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Utah road-project publicists finding job's full of potholes

In this state at this time in history, no two words can evoke as strong and hostile an emotion from the public as these: road construction.

In a day and age when road rage is a household term, state politicians scramble annually to find creative ways to fund road projects and asphalt and the Salt Lake Valley is being consumed by a menacing orange-cone fungus, it may not be a wise career move to enter the field of transportation public relations.That's not an option for hundreds of city and town employees across Utah.

"You're damned if you do and you're damned if you don't," Duchesne Mayor Kim Hamlin said Wednesday. He said tempering public reaction to the city's $1.1 million Main Street beautification project, which will restrict traffic on U.S. 40 for most of the summer, is not easy.

About 75 municipal employees - mostly public works supervisors and staffers with rural Utah addresses - were told Wednesday, they must become part-time public relations specialists and improve customer service if they are to survive even the smallest of road projects without endangering their organization's reputation.

"Construction, almost by definition, is a difficult situation that you have to deal with one way or another," Utah State University economics professor Marion Bentley said during the Utah League of Cities and Town's annual road school convention at Dixie College.

"The public thinks of us as an inconvenience store. That's the message, that when we roll our trucks out there's going to be some kind of obstacle."

Bentley said public works departments need to change public perception by letting the public know something positive will happen - better mobility.

"Short-term problems for long-term solutions. It seems to me that's what we ought to be telling people," Bentley told the group.

That approach is being used by the Utah Department of Transportation - admitting construction is no fun but emphasizing how much better life will be when 17 miles of I-15 in Salt Lake County are widened and rebuilt.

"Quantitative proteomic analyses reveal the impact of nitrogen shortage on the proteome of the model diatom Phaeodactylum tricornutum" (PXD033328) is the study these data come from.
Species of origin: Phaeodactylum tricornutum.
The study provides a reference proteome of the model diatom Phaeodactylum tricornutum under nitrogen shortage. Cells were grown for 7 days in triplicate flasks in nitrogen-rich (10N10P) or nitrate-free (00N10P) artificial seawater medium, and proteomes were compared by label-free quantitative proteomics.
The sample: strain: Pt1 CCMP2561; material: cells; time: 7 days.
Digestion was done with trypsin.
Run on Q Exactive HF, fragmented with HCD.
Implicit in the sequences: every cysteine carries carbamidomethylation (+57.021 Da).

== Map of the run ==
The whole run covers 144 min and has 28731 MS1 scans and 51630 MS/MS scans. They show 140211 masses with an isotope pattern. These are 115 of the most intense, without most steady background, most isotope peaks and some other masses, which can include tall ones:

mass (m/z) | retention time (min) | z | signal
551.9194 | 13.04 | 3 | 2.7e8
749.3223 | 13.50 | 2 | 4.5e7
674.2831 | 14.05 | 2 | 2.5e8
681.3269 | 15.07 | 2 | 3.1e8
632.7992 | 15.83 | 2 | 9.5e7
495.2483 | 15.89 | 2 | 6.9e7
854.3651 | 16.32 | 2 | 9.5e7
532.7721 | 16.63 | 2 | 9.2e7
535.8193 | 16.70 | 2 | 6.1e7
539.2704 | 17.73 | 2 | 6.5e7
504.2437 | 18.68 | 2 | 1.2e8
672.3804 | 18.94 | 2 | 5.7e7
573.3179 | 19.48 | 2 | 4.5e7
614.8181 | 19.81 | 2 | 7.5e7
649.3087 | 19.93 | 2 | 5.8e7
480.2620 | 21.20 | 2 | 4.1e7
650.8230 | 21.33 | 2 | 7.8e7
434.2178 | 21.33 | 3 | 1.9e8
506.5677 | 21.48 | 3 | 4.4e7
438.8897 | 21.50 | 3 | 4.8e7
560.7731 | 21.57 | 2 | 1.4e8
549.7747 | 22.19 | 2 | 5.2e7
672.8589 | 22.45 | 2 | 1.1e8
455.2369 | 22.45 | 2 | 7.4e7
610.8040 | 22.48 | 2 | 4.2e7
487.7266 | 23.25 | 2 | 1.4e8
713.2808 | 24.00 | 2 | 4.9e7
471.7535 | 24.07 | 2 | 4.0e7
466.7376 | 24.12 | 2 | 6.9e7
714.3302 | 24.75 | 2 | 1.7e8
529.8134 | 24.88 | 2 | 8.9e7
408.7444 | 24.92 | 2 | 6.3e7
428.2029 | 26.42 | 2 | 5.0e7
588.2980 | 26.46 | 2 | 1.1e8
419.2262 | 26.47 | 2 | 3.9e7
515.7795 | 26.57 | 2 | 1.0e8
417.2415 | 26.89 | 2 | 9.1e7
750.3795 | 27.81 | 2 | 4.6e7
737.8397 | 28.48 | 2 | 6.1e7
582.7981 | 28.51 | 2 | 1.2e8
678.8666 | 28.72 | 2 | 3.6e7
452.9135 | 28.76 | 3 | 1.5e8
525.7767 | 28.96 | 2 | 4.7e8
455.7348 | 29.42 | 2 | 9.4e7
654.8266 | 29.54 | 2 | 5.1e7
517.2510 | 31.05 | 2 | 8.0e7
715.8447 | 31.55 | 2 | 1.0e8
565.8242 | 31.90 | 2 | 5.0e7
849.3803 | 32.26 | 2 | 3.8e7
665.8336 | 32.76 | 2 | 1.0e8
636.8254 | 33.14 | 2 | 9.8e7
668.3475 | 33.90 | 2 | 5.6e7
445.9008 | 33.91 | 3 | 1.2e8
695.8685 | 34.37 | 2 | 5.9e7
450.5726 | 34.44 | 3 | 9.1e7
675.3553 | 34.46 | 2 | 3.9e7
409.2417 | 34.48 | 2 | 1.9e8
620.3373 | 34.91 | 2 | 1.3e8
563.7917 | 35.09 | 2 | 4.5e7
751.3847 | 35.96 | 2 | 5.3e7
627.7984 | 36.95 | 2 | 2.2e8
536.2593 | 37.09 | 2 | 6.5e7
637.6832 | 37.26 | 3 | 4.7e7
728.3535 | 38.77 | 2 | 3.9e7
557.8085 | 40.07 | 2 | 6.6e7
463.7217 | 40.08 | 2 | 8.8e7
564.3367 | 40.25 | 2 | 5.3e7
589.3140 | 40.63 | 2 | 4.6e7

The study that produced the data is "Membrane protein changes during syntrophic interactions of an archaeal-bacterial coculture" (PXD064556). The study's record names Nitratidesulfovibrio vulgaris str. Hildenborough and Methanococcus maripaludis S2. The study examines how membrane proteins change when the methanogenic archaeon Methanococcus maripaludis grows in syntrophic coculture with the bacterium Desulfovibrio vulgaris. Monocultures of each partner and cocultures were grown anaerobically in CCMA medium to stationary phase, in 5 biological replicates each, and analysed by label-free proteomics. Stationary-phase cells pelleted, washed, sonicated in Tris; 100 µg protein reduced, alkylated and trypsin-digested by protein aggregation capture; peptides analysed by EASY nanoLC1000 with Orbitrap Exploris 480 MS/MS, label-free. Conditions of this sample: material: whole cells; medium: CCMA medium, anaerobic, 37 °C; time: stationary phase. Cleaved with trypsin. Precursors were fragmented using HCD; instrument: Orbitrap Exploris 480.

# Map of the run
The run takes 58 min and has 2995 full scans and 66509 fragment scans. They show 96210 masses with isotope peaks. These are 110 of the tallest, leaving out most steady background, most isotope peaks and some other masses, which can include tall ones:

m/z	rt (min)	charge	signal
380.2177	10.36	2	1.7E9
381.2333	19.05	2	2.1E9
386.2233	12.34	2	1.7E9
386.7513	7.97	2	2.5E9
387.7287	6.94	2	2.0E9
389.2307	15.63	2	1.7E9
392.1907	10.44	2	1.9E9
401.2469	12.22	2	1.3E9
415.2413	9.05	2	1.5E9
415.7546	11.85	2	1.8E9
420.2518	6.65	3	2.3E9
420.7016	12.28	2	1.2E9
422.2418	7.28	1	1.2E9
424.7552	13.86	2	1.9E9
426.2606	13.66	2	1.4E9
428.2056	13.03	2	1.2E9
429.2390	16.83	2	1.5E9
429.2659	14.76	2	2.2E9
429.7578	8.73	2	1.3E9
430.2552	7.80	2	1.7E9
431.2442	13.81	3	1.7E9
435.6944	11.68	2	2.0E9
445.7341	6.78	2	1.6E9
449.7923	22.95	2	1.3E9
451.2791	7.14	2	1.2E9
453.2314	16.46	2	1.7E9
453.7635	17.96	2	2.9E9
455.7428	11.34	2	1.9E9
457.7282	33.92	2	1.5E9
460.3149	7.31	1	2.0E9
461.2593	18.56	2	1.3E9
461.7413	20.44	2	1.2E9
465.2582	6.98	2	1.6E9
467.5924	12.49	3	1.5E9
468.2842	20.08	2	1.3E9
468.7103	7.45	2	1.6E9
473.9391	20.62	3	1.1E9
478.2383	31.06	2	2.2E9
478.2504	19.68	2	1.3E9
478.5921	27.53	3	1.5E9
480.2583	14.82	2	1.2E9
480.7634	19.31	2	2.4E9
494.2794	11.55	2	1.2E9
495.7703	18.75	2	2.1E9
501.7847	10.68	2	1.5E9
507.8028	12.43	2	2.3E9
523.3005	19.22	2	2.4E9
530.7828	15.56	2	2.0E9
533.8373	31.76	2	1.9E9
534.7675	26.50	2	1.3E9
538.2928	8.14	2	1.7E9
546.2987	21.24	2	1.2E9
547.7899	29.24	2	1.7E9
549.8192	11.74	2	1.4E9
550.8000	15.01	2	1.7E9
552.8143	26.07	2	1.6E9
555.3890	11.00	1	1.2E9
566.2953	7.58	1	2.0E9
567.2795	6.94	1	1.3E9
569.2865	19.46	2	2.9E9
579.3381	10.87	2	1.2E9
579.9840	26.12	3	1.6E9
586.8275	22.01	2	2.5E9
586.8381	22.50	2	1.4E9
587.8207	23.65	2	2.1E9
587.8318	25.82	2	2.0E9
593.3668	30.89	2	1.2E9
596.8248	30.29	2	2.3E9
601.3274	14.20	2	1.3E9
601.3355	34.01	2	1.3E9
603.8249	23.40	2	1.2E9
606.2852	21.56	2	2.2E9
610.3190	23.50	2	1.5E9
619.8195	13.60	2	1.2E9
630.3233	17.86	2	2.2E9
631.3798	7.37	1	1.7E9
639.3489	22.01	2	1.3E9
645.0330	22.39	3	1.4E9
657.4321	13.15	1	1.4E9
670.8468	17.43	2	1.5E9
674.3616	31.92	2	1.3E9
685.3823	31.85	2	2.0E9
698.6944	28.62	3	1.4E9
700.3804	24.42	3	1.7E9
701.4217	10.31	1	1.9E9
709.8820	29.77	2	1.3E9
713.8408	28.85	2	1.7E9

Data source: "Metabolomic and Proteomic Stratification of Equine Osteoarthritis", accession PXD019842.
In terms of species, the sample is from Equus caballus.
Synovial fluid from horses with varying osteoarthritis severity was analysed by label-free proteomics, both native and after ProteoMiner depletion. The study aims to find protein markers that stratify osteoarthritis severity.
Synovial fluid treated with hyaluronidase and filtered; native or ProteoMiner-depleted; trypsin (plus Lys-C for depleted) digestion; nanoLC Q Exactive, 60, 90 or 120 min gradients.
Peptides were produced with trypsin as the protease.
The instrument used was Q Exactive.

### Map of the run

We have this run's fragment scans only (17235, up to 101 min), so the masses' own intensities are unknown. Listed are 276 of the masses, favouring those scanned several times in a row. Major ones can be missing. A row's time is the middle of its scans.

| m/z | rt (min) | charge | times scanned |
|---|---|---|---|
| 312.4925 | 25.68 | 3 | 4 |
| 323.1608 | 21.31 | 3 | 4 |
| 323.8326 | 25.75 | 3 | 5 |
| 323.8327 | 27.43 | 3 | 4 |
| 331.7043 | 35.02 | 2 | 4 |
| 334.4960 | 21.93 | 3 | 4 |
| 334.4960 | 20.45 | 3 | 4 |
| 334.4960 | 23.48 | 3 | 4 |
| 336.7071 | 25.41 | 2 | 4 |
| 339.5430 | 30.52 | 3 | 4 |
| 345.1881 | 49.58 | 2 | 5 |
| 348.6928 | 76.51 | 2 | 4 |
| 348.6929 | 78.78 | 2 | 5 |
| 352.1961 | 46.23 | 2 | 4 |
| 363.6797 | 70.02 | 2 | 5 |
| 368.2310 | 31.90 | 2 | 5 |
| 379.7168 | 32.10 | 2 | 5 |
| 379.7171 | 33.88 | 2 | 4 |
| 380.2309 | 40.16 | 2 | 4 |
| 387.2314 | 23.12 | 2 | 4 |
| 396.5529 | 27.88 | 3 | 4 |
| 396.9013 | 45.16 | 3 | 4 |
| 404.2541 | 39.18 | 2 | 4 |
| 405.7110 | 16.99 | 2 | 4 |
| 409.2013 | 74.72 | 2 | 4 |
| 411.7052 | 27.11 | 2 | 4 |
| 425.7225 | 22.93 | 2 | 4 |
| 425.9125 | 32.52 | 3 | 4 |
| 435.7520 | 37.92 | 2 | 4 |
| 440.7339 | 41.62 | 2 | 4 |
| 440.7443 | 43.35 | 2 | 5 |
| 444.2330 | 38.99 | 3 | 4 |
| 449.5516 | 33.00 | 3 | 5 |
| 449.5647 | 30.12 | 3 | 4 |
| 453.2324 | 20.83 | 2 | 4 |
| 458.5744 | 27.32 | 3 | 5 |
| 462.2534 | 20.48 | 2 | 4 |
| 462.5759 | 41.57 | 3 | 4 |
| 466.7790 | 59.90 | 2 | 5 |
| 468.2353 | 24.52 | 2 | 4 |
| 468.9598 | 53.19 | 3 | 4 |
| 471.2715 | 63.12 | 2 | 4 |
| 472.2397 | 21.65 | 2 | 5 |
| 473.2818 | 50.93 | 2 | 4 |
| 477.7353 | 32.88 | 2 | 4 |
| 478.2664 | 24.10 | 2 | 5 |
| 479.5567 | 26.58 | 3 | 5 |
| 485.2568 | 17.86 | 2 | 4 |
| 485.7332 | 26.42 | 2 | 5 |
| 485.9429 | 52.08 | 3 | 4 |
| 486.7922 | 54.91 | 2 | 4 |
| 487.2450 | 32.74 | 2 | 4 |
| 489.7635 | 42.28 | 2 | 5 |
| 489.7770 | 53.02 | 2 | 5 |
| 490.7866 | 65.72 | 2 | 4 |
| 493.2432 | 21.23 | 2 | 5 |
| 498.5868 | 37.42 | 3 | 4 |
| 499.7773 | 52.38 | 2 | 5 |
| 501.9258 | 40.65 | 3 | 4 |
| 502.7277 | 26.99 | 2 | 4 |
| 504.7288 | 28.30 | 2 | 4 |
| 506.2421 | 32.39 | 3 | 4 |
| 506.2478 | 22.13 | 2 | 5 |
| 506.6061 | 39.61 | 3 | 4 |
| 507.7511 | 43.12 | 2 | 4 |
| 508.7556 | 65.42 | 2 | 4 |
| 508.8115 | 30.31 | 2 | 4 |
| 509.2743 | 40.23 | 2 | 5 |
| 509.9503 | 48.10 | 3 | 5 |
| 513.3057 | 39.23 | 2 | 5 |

Bentley said trying to hide the fact that construction projects are inconvenient makes people angry.The goal is to make them feel better without belittling their intelligence or making them more upset.

Bentley suggested asking those with complaints to help solve the problem. Don't promise more than you can deliver and focus on what you can do, not what you can't do, he said. If people call attention to one particular problem, take note and work to resolve it. And always keep the public informed through the media and through direct contacts, Bentley said.

Bentley advised against manipulating news. He cited Wasatch Contractor's (the I-15 contractor) recent press release touting its efforts to assist flooding victims in Midvale while failing to mention one of its subcontractors may have caused the flooding by severing a drainage pipe, as an example.

Public relations, Bentley said, is "everything you do to create a positive, hospitable environment for your message to get through to your audience."

In Duchesne, Hamlin's administration holds a weekly meeting for the public and media to discuss the latest activity on the mile-long Main Street project. That's gone a long way toward calming fears in the business community, Hamlin said.

Glade Allred, Vernal's streets superintendent, said conversing with the public and media is important and pays big dividents.

Allred said residents complained for years about snowplows blowing snow into just shoveled driveways. His initial response was to tell residents it would be costly and possibly raise taxes to simply haul away the snow.

As the complaints persisted, Allred and his staff looked for solutions. They found that manually operated restricters could prevent dumping snow back into driveways. Most of the city's plows have been retrofitted and Allred doesn't get as many calls anymore.

"They know we're trying and that's what I find, if people know that you're trying to do what they want," they're satisfied, Allred said.

That's the kind of genuine public relations Bentley is talking about.